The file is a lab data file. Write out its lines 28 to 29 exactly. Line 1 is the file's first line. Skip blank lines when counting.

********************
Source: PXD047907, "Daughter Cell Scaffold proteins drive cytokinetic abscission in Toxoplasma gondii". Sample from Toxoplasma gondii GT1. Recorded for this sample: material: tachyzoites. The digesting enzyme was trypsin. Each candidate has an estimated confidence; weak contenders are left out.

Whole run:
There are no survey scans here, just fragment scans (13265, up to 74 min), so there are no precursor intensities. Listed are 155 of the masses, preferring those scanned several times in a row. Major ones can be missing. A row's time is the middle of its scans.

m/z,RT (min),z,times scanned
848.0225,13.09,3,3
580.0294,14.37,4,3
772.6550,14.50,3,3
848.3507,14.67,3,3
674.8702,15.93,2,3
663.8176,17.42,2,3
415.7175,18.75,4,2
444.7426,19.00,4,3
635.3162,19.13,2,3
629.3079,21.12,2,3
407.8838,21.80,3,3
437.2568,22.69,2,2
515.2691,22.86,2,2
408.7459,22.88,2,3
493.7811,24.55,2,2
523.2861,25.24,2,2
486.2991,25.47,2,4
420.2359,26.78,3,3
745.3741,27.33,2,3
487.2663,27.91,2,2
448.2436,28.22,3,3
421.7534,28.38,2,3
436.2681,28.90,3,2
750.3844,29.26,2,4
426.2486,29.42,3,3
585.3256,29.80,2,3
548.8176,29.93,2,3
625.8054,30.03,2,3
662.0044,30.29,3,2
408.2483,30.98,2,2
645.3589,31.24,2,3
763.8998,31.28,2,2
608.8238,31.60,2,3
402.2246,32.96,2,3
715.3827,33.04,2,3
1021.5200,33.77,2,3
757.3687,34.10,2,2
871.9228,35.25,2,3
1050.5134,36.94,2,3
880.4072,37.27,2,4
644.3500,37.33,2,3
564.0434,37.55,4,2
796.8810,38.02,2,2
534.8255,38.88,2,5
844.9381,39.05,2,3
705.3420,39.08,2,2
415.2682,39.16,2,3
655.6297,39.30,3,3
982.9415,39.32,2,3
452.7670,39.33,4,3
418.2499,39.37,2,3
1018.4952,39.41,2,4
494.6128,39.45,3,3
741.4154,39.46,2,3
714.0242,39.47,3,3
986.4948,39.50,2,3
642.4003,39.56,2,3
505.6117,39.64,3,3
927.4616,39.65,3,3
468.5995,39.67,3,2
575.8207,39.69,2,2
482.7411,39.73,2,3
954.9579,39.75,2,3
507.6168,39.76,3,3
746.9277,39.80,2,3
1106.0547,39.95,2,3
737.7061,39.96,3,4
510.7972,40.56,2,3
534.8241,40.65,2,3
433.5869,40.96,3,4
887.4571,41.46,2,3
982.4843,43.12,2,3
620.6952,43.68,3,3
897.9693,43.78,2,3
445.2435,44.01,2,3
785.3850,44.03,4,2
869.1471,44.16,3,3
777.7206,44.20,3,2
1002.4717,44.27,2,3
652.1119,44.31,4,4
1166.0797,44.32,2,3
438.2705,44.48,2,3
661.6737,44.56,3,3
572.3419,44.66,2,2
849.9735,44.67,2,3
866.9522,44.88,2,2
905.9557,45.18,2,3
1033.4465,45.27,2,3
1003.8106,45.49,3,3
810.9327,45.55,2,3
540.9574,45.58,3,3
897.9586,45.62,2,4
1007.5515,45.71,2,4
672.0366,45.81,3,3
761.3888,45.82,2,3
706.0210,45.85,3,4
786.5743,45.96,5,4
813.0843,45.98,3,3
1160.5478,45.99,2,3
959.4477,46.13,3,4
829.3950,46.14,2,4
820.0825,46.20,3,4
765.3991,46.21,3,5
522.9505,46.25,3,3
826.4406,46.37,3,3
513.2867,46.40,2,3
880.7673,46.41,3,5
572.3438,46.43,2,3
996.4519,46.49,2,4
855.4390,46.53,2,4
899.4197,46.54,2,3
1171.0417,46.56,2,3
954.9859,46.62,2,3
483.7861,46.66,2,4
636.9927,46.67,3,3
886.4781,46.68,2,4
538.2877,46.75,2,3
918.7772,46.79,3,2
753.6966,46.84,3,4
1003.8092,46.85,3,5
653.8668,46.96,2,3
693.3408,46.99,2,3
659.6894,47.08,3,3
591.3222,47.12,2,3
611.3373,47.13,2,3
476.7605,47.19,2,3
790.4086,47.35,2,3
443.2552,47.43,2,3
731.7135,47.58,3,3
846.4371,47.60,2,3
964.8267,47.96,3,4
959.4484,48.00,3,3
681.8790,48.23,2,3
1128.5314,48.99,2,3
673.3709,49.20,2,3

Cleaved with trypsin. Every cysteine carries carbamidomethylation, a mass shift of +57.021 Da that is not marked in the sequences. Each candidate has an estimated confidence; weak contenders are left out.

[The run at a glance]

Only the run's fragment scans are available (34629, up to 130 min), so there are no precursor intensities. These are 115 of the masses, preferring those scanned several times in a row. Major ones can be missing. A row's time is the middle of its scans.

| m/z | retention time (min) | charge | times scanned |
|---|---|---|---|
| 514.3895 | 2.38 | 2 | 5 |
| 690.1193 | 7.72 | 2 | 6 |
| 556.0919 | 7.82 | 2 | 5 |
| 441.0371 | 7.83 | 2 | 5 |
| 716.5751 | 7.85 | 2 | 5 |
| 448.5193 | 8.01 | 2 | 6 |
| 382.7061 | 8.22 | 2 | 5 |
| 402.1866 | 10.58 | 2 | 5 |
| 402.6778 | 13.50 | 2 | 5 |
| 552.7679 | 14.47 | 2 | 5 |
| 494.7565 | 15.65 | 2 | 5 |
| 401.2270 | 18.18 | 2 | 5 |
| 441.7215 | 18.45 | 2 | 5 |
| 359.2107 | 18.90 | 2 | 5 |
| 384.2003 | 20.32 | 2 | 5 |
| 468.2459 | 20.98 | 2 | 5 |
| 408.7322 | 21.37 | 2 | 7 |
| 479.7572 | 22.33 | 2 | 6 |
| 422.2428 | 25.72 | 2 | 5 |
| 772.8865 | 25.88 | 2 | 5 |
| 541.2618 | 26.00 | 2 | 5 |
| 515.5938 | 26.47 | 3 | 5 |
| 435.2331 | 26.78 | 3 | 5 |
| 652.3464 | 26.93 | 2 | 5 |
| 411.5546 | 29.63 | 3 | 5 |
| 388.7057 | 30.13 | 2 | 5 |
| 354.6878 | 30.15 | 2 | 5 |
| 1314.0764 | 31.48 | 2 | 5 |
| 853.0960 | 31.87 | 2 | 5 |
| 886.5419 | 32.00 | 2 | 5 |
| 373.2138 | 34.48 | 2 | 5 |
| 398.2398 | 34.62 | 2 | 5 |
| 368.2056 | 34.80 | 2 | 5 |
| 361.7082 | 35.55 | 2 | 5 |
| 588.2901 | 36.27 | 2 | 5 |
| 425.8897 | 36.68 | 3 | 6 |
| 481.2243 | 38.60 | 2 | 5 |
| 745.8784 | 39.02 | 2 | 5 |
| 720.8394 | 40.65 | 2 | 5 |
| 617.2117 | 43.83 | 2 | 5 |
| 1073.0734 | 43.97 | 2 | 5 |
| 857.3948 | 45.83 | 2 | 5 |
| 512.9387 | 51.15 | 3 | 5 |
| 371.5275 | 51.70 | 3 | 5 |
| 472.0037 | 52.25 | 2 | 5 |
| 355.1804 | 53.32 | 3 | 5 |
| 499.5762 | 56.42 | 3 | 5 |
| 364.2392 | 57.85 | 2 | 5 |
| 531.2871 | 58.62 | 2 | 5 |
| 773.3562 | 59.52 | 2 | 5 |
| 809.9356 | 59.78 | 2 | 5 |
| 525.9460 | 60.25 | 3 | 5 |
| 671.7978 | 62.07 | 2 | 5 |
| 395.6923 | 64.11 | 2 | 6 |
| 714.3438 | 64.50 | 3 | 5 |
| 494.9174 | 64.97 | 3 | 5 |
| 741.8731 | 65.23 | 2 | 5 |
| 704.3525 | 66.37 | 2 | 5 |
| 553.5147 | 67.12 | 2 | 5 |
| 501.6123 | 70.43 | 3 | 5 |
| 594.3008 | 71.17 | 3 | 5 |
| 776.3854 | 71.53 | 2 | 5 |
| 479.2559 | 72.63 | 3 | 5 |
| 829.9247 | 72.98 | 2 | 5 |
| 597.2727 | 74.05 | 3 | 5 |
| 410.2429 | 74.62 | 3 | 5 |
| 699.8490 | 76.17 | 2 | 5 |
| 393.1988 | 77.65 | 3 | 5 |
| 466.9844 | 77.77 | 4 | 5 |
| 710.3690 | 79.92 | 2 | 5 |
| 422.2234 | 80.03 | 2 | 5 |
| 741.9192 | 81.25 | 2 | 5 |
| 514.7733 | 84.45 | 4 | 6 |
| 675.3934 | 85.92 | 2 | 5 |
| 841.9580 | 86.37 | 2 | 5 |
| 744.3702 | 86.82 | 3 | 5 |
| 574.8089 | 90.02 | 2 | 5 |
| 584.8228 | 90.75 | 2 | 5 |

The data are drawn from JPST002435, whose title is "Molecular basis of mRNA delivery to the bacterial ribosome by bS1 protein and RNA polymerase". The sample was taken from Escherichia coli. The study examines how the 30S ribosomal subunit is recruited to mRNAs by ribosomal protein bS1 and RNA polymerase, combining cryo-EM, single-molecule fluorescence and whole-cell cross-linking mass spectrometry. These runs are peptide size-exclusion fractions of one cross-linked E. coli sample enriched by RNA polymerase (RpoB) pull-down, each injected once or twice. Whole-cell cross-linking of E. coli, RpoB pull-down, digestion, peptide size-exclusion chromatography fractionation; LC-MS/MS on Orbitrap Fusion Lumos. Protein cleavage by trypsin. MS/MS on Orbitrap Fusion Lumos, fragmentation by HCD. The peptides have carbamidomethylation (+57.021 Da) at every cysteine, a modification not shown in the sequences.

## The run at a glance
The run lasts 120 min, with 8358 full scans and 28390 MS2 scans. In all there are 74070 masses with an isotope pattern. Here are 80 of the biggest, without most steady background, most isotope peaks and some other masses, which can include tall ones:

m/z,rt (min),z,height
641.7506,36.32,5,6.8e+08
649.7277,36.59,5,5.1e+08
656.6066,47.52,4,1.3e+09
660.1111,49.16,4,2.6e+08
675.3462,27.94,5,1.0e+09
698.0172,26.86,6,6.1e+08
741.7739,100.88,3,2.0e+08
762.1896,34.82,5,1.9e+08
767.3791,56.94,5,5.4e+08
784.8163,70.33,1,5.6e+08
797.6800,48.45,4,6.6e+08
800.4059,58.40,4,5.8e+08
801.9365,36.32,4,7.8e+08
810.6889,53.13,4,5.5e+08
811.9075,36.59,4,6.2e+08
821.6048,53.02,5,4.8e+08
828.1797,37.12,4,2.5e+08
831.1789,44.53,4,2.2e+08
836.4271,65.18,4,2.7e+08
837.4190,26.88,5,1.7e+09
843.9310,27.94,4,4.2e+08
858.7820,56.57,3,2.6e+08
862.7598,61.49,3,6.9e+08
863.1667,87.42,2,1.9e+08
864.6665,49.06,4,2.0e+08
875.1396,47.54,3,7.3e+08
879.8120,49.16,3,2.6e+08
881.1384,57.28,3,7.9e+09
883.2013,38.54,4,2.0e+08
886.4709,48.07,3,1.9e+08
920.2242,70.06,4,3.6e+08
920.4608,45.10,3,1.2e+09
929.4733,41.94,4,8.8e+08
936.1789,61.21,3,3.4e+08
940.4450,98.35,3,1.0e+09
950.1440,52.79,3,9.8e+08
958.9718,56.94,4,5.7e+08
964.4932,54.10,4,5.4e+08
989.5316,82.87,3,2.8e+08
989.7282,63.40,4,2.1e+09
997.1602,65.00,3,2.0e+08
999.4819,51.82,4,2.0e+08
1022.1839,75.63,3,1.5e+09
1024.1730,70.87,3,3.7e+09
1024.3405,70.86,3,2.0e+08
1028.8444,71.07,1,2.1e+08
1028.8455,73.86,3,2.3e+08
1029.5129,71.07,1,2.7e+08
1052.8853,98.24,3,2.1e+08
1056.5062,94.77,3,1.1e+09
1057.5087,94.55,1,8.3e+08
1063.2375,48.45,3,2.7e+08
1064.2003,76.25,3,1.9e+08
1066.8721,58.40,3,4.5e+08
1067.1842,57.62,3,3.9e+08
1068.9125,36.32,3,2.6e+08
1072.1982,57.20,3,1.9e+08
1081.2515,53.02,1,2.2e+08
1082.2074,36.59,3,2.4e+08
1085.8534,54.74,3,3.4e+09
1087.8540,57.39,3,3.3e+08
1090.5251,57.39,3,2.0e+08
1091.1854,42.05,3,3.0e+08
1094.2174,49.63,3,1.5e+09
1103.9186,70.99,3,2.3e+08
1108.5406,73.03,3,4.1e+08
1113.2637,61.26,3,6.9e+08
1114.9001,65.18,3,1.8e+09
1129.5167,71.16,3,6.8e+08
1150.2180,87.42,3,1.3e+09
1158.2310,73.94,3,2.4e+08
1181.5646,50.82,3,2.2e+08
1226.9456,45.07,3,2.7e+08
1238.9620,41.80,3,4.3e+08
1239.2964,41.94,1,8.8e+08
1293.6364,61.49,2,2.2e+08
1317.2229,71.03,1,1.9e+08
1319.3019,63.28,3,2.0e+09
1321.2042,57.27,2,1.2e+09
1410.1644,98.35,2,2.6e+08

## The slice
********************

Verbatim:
750.3844,29.26,2,4
426.2486,29.42,3,3